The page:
Is Diesel the Alternative Fuel Option For You?
oil costs shattering records and gasoline prices causing
concerns nationwide, savvy American consumers are increasingly
turning to diesel-powered vehicles as a fuel-sipping
alternative to gasoline,
according to new research released by the Diesel Technology
Forum (DTF). The driving force behind this leap is that
diesel engines are 20 to 40 percent more fuel-efficient
than comparable gasoline-powered engines without requiring
a sacrifice in power or performance.
by marketing company R.L. Polk show that registration
of diesel passenger vehicles in the U.S. — including
cars, trucks and SUVs — has grown a remarkable 80 percent
since 2000, up from 301,000 diesel vehicles that
year to 543,777 diesel registrations in 2005.
all-important light-duty market, diesel registrations
nearly doubled (95 percent growth) from 2000 to 2005.
When given a choice between a gasoline or diesel engine,
shoppers purchased the diesel engine option almost half
"Gasoline hybrid's and flexible-fueled ethanol
vehicles aren't the only fuel efficient choices consumers
have today," said Allen Schaeffer, DTF's executive
Most analysts expect the diesel trend to continue due
in part to rising fuel prices and the obvious desire
to improve vehicle efficiency. In fact, researchers
at J.D. Power and Associates predict that diesel sales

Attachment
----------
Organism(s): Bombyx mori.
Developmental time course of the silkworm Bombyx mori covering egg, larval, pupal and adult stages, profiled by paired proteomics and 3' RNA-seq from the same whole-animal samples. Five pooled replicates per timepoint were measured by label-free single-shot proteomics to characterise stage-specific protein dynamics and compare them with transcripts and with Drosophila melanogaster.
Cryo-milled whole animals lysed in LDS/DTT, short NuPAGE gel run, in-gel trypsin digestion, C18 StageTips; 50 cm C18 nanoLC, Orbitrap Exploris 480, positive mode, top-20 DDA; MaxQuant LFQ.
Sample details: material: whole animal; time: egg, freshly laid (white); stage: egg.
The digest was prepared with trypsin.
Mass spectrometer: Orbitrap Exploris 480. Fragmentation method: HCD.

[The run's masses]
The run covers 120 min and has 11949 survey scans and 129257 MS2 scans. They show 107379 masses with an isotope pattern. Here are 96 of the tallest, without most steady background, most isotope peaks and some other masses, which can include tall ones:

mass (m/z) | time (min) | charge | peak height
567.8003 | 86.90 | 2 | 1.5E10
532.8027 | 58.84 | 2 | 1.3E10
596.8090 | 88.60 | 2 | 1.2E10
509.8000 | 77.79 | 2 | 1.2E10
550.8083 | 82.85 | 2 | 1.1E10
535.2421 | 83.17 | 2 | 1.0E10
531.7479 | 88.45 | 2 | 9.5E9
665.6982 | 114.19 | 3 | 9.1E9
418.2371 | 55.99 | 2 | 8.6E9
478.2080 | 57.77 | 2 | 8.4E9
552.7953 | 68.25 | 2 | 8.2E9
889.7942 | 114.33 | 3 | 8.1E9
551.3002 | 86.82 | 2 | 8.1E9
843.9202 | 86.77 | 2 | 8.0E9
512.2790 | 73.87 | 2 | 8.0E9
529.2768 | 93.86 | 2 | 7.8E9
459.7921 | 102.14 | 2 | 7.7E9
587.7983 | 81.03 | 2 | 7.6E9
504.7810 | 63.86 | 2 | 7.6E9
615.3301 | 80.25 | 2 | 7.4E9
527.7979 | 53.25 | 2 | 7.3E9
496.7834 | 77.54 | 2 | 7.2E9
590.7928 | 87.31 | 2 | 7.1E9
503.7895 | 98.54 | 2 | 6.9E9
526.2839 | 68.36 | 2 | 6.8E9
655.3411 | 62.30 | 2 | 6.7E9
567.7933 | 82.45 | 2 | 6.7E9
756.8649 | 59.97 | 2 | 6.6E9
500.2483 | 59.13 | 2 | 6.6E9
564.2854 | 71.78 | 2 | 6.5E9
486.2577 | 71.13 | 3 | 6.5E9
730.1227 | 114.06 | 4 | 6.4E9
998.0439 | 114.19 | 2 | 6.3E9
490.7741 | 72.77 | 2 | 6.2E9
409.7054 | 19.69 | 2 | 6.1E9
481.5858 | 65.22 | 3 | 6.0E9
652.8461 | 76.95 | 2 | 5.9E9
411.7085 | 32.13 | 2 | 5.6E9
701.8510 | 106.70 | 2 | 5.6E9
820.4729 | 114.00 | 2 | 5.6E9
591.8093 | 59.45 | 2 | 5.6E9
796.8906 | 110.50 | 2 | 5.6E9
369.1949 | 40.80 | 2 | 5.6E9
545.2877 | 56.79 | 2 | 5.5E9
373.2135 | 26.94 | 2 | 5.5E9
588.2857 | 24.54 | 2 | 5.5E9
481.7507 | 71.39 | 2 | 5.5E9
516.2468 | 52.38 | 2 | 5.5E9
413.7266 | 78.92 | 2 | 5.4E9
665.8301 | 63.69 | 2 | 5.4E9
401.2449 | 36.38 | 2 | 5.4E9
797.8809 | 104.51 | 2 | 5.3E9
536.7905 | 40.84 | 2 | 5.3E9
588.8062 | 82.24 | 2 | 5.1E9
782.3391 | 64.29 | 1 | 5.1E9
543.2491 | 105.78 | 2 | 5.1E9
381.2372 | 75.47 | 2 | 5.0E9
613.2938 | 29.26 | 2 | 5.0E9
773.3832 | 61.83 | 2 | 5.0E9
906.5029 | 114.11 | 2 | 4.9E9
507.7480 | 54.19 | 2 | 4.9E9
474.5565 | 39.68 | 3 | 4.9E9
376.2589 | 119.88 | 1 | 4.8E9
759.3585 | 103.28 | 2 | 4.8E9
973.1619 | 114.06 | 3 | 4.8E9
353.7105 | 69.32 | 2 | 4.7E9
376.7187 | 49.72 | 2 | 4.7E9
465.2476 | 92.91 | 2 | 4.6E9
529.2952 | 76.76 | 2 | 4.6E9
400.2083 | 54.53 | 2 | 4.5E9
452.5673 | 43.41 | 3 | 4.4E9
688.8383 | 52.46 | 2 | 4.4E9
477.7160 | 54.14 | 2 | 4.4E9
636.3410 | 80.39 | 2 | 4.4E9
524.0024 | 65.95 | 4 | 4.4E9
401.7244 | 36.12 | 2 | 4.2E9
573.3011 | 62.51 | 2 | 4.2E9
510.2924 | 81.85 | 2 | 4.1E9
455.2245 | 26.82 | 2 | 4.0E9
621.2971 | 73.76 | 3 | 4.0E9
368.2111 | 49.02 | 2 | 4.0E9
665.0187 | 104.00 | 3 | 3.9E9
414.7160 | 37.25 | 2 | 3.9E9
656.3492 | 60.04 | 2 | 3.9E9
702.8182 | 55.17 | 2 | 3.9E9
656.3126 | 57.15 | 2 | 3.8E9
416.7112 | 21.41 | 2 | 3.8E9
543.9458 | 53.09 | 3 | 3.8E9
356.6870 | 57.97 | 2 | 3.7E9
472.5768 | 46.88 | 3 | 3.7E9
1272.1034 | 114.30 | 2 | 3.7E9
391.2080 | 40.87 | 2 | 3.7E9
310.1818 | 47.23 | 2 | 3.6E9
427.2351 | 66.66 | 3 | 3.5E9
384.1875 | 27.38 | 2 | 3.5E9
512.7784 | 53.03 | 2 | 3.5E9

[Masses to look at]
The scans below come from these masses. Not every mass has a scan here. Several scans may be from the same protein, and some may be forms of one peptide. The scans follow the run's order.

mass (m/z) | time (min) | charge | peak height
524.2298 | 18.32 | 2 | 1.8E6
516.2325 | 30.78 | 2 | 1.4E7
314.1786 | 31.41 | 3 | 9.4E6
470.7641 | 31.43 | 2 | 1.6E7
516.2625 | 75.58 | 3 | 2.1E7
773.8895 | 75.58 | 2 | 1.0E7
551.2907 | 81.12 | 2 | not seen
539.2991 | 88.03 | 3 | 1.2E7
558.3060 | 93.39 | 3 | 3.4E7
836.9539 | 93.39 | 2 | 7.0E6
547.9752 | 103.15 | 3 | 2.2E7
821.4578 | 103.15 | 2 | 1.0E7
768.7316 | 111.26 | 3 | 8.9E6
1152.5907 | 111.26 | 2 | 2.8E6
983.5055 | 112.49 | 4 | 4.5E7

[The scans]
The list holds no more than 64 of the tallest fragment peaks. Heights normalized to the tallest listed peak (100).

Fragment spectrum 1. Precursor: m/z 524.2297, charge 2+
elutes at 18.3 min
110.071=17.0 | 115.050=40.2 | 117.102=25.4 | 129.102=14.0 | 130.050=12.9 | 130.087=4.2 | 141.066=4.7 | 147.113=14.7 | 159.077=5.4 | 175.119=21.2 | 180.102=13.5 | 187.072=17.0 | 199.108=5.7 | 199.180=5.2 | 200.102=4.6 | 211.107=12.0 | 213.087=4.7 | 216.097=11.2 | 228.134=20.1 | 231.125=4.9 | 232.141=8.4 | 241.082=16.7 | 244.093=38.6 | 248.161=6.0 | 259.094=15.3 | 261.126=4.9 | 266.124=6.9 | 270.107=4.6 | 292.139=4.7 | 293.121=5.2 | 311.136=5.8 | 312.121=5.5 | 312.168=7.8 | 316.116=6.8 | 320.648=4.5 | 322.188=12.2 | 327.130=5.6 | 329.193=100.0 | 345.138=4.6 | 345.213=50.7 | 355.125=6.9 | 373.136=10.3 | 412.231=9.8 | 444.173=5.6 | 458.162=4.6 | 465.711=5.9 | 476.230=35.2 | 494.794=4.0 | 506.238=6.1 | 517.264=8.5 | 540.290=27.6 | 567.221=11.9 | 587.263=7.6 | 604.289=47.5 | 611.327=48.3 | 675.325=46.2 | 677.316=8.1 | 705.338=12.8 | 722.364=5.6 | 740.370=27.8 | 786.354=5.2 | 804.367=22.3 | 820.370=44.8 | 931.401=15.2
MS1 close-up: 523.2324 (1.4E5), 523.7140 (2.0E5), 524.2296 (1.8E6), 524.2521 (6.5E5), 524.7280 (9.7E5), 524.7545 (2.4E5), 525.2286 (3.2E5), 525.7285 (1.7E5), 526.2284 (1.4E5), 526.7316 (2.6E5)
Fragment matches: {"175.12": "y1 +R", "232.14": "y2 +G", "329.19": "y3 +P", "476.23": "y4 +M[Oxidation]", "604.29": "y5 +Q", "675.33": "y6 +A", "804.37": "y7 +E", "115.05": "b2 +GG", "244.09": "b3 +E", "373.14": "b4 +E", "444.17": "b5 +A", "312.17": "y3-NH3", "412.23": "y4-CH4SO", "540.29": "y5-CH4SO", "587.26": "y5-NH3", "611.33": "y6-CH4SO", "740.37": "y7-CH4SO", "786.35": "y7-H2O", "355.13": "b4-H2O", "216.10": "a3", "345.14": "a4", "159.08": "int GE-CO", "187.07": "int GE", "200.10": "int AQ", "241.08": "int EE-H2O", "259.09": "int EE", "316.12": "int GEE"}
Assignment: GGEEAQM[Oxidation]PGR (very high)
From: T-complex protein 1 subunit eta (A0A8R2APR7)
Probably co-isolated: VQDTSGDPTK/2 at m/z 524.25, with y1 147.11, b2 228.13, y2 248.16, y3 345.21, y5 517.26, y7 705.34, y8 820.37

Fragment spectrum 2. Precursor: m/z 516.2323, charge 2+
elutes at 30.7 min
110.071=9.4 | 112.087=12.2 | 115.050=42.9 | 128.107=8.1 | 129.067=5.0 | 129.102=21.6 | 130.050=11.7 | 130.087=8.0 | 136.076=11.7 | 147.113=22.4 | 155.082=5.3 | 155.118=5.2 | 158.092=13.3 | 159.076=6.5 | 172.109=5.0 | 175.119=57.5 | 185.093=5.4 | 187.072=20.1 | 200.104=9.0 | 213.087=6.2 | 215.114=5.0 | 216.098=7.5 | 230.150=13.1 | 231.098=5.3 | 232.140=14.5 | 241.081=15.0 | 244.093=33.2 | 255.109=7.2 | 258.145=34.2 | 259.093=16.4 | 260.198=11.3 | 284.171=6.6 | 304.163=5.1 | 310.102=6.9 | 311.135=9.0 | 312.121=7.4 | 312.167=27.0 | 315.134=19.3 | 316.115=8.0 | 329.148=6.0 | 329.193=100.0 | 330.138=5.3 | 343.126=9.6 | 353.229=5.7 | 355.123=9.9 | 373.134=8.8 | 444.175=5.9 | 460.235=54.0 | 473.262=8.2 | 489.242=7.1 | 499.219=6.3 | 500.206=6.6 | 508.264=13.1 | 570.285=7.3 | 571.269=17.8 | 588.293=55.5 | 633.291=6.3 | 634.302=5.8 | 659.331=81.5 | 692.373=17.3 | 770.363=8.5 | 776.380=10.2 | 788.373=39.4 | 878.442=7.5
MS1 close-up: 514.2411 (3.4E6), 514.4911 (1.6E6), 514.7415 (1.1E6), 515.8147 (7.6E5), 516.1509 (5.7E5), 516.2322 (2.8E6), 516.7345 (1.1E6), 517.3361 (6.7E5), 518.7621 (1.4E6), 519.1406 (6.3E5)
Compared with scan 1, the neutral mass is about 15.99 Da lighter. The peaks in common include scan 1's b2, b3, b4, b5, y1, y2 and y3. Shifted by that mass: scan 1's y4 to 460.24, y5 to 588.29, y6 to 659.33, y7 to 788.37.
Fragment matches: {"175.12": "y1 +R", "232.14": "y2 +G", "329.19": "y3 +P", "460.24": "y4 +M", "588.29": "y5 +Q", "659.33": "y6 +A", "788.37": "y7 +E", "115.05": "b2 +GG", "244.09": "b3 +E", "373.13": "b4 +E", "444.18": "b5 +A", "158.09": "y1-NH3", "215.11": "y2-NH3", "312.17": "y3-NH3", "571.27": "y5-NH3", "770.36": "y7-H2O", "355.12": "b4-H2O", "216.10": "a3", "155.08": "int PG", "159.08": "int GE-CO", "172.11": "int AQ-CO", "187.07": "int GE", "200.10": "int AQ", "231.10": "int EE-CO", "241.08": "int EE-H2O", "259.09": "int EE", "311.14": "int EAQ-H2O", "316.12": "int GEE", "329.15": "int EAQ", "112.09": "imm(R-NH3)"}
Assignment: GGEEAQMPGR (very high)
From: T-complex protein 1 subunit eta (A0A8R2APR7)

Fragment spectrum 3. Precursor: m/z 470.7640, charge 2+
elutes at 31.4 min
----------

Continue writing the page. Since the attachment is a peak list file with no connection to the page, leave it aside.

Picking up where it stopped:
will approximately triple in the next 10 years, accounting
for more than 10 percent of U.S. vehicle sales by 2015
— up from 3.6 percent in 2005.
of diesel passenger vehicles in the U.S. - including
cars, trucks and SUVs - has grown a remarkable 80
percent since 2000"
late April, President Bush proposed extending federal tax
credits for the purchase of diesel vehicles. In a speech
to the Renewable Fuels Association he said that part of
a good plan "to confront high gasoline prices is
to promote greater fuel efficiency. Here's an idea that
can get more of these vehicles on the road, and that is
to have Congress make all hybrid and clean diesel vehicles
sold this year eligible for federal tax credits."
With such incentives, it's no surprise that clean diesel's
are gaining so much momentum.
Consider the facts:
Diesel vehicles are fuel efficient, typically getting 20 to 40 percent more miles to the gallon than a comparable gasoline car. The federal government's 2005 Fuel Economy Guide shows that four of the top 10 most fuel-efficient vehicles are diesel powered.
Diesel could help reduce America's addiction to oil. According to officials at the U.S. Environmental Protection Agency, America could save up to 1.4 million barrels of oil per day (an amount equivalent to the oil we currently import from Saudi Arabia) if one-third of U.S. cars, pickups and SUVs were diesel-powered.
Diesels provide both power and performance, an important feature for those drivers who want to save at the pump without sacrificing their driving experience.
Diesel drivers have the option of filling their tanks with blends of
biodiesel like B2 and B5 - domestically produced, renewable fuel that reduces U.S. oil dependence, as well as air polution and greenhouse effect.
"These cars are clean, quiet and very performance oriented - while delivering 20 to 40 percent better real-world fuel economy than their gasoline counterparts," Schaeffer said.
To view a list of diesel vehicles currently available in the U.S., click here.